Image of comet NEOWISE captured by NASA's STEREO solar observatory spacecraft on June 24, 2020. (William Thompson/NASA/STEREO) (William Thompson/NASA/STEREO)

Comet NEOWISE, Also Known As C/2020 F3

NEOWISE is a “long period” comet that originates in the cold, distant reaches of our solar system called the Oort Cloud. This is a vast, sparsely populated “bubble” of icy objects — comets and primordial “planetesimals” — that surrounds the solar system, extending trillions of miles into space.

Comet NEOWISE’s extremely elongated orbit carried it to within 27 million miles of the sun on July 3, closer than the planet Mercury. The comet will pass closest to Earth on July 23, about 64 million miles away.

On July 5, two days after the comet’s hot encounter with the sun, NASA’s Parker Solar Probe was in the right position to capture an image showing the comet’s twin tails. Comets often have multiple tails, one composed of gas from frozen volatile materials (like water) sublimating under solar heating, and one made of dust particles shed by the outgassing. Pressure from sunlight “blows” the gas tail away from the sun more strongly, producing separate tails.

Now outbound and heading back to the Oort Cloud, the comet’s “slingshot” fling through the sun’s gravitational field has boosted its speed, and it won’t pass by Earth again for almost 7,000 years. 

Diagram showing the perihelion end of comet NEOWISE's orbit around the sun. At closest approach (perihelion), the comet is only 29 million miles from the sun, closer than the planet Mercury. Though the diagram suggests the comet crosses Earth's orbital path, the high inclination of the comet's orbit brings it no closer than 64 million miles from Earth. (NASA) (NASA)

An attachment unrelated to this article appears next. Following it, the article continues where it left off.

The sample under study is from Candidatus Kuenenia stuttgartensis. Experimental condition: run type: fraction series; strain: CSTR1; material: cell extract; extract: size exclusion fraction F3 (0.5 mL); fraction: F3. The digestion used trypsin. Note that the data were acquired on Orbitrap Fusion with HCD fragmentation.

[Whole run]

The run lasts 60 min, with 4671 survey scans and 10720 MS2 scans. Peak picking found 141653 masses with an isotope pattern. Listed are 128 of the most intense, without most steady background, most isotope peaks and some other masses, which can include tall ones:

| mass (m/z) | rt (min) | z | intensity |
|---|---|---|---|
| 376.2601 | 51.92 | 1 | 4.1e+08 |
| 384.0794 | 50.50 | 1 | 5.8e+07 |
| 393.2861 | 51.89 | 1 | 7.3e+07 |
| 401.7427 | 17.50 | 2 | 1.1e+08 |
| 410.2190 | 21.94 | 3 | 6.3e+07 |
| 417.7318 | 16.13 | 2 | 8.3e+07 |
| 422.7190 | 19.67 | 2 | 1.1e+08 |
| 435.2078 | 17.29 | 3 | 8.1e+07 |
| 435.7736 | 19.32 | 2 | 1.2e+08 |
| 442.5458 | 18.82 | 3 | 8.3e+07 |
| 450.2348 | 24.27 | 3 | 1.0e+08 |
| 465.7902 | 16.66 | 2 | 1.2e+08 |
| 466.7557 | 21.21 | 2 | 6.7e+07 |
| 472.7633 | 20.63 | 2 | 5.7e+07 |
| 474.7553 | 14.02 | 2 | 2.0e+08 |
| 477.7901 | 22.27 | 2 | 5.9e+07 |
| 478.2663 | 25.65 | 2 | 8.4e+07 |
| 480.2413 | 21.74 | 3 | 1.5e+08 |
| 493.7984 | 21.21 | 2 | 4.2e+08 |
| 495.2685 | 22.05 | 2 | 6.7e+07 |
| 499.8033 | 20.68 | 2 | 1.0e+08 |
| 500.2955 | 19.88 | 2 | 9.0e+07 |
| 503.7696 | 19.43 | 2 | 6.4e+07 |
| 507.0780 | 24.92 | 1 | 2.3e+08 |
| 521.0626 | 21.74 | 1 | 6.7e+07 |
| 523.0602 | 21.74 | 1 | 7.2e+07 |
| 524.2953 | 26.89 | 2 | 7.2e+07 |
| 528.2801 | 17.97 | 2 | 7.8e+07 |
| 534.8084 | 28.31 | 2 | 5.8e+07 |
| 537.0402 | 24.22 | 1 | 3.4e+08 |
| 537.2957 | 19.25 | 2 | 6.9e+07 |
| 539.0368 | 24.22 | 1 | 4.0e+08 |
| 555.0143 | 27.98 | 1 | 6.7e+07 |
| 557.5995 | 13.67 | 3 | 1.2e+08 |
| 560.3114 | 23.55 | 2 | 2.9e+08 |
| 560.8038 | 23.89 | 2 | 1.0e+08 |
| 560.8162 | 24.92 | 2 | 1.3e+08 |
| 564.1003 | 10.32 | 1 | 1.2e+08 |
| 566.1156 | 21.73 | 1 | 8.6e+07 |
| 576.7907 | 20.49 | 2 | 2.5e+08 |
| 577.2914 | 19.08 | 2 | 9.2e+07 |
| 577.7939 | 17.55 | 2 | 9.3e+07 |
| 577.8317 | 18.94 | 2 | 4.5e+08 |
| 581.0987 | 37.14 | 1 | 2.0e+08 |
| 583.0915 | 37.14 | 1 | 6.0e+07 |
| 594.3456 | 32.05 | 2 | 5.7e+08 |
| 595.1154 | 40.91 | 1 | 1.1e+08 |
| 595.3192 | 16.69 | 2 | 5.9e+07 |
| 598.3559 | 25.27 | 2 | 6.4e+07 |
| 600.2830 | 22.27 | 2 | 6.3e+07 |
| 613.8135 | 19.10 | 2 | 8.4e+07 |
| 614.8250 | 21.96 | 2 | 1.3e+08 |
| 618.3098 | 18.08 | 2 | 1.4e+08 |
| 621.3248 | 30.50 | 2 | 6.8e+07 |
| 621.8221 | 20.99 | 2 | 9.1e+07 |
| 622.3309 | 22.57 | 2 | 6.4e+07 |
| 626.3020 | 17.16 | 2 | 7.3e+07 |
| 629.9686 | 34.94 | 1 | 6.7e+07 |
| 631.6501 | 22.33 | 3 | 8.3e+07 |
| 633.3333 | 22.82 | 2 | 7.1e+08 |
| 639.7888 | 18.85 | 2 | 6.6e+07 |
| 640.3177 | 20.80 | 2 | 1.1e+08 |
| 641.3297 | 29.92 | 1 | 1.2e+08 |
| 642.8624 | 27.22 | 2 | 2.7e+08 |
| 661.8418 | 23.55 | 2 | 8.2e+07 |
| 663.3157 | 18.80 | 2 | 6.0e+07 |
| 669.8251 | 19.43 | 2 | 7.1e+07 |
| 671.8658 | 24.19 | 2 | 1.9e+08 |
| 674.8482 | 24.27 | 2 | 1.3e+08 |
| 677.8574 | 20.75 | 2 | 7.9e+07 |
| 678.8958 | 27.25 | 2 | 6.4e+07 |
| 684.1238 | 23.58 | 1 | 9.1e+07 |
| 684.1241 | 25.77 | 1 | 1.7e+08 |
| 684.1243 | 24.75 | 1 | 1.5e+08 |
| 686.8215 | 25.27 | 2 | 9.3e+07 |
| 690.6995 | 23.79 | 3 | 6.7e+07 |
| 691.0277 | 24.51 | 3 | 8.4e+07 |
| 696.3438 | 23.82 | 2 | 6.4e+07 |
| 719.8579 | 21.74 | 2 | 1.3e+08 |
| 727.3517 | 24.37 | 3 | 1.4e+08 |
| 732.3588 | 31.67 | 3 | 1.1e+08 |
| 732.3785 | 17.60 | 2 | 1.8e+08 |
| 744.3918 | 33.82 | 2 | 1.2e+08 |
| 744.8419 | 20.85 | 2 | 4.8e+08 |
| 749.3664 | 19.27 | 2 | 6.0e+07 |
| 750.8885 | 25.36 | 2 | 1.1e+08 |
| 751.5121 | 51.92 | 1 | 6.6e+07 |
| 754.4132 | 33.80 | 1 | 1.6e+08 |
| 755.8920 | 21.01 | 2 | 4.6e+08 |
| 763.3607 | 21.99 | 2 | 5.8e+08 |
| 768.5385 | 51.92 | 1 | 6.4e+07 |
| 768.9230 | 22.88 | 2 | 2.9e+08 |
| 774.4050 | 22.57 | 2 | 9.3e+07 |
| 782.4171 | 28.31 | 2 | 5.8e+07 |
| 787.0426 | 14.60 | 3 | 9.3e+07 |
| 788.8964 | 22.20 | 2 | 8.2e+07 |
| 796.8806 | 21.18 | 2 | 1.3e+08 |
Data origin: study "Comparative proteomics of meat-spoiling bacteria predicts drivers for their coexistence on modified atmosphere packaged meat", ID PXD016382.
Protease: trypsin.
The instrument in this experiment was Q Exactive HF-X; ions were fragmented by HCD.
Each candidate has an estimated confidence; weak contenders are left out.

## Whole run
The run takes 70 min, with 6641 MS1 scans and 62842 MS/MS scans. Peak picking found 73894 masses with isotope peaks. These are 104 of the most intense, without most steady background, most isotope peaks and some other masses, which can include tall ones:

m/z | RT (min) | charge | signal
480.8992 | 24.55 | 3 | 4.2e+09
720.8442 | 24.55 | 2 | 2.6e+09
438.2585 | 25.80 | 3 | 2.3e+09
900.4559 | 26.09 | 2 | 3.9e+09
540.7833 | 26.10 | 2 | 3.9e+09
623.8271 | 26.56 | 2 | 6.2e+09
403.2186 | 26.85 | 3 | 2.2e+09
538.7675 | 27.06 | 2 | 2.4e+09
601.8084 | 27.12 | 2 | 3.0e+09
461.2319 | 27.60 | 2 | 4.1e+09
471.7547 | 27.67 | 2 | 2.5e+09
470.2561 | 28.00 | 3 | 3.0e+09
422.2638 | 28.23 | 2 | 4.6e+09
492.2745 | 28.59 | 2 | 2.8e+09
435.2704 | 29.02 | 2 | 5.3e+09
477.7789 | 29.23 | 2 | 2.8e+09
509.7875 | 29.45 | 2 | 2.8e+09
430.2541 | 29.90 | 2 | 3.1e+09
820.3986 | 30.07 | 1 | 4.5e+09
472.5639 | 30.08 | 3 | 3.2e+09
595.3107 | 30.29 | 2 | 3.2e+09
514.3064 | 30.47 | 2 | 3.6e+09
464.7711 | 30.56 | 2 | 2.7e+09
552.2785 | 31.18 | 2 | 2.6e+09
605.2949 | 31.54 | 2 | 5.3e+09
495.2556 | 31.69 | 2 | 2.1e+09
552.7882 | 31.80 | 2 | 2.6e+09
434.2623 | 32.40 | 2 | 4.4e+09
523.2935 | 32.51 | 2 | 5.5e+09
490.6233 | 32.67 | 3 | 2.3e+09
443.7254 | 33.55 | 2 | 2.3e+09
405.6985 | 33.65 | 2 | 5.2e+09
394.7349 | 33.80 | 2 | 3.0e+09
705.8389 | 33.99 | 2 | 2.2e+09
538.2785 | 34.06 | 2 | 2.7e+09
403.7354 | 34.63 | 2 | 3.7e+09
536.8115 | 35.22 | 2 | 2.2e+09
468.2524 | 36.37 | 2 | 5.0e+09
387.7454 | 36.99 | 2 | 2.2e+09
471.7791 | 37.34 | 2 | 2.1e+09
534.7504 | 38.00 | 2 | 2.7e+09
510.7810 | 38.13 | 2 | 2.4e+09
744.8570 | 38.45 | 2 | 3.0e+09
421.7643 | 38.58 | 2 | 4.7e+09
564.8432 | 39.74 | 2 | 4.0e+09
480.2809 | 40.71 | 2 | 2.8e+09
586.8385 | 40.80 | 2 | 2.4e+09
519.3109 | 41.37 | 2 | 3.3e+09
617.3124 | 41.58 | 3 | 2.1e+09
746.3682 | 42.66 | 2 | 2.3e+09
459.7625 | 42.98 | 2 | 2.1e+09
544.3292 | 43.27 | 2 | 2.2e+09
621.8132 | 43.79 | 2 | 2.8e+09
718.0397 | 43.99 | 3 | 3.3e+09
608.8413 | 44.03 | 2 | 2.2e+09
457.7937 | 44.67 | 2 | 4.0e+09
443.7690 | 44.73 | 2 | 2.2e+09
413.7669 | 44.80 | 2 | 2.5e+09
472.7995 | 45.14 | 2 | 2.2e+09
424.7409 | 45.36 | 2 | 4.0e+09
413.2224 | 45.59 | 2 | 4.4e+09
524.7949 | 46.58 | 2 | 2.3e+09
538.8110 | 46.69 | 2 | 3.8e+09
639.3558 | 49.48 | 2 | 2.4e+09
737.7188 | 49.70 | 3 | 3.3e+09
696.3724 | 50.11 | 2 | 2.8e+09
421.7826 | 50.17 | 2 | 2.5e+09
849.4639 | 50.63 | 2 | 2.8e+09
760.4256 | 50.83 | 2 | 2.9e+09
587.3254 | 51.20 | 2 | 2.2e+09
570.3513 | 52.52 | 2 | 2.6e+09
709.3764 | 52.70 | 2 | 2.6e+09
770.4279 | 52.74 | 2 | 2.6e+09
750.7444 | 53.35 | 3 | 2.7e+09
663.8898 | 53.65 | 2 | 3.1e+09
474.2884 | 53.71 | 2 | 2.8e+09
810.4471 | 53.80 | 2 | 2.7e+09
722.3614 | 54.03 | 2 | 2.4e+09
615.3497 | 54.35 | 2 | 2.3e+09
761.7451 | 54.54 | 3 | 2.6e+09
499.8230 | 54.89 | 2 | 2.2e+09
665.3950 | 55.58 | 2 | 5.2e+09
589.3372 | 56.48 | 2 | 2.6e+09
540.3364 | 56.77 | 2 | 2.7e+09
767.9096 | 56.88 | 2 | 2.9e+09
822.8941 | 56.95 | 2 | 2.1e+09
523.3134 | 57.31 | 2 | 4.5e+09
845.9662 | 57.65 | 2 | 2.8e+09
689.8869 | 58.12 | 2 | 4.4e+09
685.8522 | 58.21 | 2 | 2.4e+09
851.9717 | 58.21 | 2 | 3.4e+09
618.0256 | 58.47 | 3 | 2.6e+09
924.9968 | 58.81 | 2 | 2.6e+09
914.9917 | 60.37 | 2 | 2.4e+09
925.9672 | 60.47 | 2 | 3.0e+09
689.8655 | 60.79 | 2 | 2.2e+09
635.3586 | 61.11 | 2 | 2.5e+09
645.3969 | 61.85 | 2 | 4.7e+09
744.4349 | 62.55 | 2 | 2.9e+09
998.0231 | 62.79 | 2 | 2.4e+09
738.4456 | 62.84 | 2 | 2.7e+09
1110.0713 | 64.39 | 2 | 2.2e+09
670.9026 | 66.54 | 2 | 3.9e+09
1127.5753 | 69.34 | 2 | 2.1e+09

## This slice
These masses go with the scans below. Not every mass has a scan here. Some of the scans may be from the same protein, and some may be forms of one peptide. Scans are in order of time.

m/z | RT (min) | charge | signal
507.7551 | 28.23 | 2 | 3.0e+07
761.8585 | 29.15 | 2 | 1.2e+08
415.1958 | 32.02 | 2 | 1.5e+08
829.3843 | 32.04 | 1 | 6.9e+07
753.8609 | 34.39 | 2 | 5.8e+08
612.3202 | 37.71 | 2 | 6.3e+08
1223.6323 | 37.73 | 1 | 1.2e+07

When it reaches its farthest point from the sun over 3 millennia from now, NEOWISE will be about 77 billion miles away — roughly 20 times farther than Pluto.

NASA’s NEOWISE Spacecraft

The comet’s namesake discoverer, NASA’s NEOWISE spacecraft, is on a repurposed mission to hunt for Near Earth Objects (NEOs) — asteroids and comets that may pose an impact risk to Earth. And though this comet is no threat to us, and won’t return for almost 7 millennia, NEOWISE is well suited to the job of detecting comets, because it uses an infrared telescope to survey sources of heat in the cosmos.

Since beginning its new career as NEO-hunter in 2013, NEOWISE has detected around 158,000 asteroids, including about 700 Near Earth Objects. Of these detections, about 34,000 are new discoveries, including 135 NEOs. 

Don’t Miss It

Comets come and go, and there are usually a handful of them lurking somewhere in the sky, if you have a telescope to see them with. 

Rarer are those that come close enough to the sun and Earth for us to see with our unaided eyes. Not since the encounter with comet Hale-Bopp in 1996/1997 has there been a naked-eye comet as bright as NEOWISE. There were a few that showed some promise, only to fizzle out. Comet apparitions are notoriously unpredictable. 

So, if you miss NEOWISE, there will be other comet spectacles in the future — but there’s no telling when.